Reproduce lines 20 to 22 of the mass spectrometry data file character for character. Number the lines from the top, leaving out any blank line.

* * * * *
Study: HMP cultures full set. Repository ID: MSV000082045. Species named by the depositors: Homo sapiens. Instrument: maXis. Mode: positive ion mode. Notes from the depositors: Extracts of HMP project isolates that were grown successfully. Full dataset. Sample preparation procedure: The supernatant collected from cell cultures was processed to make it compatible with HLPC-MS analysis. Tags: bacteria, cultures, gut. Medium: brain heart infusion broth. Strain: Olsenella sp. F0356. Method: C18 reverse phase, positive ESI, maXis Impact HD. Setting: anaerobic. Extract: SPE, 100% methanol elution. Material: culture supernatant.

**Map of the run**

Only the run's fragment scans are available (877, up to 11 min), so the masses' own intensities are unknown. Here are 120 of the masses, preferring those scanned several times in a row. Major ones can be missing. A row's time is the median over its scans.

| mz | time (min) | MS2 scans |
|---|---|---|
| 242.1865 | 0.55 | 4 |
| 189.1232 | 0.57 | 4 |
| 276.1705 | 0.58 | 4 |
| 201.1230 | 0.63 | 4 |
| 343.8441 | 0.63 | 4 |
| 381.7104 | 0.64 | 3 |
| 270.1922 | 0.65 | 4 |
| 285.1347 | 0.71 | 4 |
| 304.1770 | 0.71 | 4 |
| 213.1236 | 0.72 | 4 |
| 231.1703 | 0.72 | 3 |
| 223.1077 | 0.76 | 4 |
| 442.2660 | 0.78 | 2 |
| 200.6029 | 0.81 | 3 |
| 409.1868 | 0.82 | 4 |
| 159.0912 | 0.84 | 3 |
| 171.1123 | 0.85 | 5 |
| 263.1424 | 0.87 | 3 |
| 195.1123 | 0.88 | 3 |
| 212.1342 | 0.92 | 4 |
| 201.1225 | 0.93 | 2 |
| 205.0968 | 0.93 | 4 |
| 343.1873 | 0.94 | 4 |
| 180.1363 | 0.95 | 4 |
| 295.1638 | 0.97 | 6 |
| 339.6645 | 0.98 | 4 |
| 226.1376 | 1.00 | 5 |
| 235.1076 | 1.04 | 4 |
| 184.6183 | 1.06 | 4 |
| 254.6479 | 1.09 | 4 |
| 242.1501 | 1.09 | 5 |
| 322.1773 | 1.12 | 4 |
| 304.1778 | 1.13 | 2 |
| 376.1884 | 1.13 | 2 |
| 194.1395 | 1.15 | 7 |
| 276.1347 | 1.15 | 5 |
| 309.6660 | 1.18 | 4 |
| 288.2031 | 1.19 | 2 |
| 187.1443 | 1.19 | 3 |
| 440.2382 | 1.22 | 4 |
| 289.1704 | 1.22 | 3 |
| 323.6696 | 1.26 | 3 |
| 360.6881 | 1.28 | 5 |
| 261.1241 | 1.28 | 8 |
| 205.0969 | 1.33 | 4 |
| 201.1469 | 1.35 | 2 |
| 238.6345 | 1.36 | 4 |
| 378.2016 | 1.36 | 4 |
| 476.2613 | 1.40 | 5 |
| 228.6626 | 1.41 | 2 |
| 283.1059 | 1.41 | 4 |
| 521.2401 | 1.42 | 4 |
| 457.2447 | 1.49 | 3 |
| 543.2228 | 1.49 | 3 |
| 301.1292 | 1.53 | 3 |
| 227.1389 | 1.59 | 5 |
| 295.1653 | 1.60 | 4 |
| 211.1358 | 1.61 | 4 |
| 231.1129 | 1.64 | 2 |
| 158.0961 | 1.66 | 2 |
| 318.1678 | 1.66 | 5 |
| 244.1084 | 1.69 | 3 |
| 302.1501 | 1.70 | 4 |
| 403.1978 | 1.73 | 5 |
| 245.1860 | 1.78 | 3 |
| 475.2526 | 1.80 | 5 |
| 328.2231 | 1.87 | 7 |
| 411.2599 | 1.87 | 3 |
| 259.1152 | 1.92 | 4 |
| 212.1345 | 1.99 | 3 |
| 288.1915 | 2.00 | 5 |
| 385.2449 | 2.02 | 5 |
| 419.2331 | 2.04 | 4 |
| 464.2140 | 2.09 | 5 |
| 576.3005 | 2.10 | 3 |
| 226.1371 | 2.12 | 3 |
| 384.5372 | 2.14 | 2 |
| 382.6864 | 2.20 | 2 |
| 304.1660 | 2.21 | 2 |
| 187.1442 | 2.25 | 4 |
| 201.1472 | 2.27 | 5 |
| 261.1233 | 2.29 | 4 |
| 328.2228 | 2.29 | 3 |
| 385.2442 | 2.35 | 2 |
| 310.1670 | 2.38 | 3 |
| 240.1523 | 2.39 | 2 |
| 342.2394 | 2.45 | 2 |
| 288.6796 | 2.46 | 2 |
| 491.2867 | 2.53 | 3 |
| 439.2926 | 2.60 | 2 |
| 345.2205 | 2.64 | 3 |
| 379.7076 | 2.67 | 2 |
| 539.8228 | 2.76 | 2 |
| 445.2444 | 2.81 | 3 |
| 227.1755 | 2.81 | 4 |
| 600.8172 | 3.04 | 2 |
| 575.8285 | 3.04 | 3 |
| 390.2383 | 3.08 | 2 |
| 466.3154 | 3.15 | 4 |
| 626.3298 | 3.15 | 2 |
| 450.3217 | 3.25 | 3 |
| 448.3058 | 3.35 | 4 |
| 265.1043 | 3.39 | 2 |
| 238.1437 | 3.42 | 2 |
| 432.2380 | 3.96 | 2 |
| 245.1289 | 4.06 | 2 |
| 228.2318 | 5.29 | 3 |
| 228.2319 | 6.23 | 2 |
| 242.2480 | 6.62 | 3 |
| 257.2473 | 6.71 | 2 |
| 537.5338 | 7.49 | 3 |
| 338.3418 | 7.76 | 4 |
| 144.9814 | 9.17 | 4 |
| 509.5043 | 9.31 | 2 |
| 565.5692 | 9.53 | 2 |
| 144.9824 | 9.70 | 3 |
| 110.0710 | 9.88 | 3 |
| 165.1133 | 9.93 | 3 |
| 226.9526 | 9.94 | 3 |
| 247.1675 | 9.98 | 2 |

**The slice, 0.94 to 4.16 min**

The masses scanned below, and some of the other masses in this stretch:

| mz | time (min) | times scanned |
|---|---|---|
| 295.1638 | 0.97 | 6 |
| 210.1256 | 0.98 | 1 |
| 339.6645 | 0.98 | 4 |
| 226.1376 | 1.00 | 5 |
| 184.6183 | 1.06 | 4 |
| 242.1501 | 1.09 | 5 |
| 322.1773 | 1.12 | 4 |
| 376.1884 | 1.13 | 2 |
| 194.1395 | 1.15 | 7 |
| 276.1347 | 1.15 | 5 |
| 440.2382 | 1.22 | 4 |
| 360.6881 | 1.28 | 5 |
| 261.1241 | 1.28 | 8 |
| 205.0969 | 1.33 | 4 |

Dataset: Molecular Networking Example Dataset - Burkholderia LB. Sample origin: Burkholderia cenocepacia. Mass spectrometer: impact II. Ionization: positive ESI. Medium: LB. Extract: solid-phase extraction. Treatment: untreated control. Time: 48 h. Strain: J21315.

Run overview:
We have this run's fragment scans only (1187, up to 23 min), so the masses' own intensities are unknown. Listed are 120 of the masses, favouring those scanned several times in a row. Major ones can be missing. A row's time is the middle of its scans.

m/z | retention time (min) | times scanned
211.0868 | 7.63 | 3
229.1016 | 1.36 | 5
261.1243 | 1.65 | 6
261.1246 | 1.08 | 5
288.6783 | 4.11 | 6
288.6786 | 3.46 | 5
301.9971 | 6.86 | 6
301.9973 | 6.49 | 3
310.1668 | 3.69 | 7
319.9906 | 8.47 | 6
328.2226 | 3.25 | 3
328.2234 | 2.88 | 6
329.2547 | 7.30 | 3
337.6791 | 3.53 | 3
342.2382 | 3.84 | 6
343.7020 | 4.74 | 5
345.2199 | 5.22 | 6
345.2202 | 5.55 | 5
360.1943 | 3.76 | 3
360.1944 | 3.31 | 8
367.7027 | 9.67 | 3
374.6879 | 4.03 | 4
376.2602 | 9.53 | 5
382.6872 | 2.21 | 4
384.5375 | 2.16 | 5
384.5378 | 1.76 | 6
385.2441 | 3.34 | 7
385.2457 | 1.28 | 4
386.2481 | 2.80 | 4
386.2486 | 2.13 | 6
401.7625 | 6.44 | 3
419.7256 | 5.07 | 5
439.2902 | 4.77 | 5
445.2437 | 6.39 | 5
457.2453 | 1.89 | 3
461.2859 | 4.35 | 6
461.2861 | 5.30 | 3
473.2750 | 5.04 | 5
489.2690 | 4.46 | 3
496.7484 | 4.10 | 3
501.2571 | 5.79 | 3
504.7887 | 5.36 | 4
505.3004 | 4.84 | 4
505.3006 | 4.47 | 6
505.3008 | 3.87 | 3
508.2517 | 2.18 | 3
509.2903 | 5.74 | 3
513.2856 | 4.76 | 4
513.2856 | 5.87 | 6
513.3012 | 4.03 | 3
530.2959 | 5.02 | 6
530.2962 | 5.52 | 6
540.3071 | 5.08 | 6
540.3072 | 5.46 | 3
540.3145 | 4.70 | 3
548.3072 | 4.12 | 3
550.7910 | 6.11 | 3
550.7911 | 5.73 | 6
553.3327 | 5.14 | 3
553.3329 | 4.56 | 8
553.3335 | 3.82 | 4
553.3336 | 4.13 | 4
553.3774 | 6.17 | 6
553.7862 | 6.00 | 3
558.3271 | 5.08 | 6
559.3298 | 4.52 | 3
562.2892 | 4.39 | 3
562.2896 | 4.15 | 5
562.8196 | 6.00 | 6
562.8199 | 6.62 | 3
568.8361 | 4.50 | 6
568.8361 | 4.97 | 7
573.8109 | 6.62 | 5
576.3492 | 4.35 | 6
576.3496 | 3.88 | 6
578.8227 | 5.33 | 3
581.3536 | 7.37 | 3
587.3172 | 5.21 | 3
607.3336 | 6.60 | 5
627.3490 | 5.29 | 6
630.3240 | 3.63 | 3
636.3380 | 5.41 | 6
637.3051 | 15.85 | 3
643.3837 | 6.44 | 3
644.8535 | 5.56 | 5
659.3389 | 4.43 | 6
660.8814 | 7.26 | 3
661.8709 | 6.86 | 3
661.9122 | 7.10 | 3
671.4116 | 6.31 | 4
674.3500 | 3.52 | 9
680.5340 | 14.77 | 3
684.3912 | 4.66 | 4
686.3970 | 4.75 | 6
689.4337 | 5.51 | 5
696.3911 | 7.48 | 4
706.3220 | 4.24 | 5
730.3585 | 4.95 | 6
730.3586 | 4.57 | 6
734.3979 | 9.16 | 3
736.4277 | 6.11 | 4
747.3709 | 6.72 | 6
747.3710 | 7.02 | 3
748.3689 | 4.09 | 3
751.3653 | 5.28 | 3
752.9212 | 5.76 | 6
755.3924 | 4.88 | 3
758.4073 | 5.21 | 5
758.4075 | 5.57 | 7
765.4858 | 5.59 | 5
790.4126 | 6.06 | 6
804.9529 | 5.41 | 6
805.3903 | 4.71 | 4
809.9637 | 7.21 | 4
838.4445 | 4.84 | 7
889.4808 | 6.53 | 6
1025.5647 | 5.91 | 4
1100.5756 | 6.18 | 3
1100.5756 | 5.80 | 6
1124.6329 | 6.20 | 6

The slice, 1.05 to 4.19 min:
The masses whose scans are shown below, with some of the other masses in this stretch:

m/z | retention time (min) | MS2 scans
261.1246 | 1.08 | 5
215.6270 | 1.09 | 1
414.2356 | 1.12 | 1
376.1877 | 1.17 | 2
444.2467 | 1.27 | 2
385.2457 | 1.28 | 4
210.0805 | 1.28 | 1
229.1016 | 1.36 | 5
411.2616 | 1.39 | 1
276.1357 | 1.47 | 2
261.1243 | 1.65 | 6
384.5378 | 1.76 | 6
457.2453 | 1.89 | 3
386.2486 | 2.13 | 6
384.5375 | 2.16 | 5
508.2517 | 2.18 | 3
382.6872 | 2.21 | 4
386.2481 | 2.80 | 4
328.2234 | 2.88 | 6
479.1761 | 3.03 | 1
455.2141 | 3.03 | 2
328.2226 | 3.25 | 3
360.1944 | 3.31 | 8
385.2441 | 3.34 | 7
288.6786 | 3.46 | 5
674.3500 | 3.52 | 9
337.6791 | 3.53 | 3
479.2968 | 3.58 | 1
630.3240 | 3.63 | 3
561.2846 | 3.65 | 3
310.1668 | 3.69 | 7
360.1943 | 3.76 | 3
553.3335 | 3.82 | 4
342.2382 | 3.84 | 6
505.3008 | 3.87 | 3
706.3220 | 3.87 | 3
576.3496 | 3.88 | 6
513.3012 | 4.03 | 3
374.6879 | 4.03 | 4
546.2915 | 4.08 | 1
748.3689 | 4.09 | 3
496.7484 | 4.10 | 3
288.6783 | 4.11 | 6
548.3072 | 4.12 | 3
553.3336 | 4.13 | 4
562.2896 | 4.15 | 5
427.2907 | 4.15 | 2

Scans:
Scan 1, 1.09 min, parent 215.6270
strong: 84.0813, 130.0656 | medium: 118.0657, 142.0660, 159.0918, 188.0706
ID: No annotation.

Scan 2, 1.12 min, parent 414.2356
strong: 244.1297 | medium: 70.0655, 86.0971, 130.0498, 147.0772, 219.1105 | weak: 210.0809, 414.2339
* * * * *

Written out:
| 409.1868 | 0.82 | 4 |
| 159.0912 | 0.84 | 3 |
| 171.1123 | 0.85 | 5 |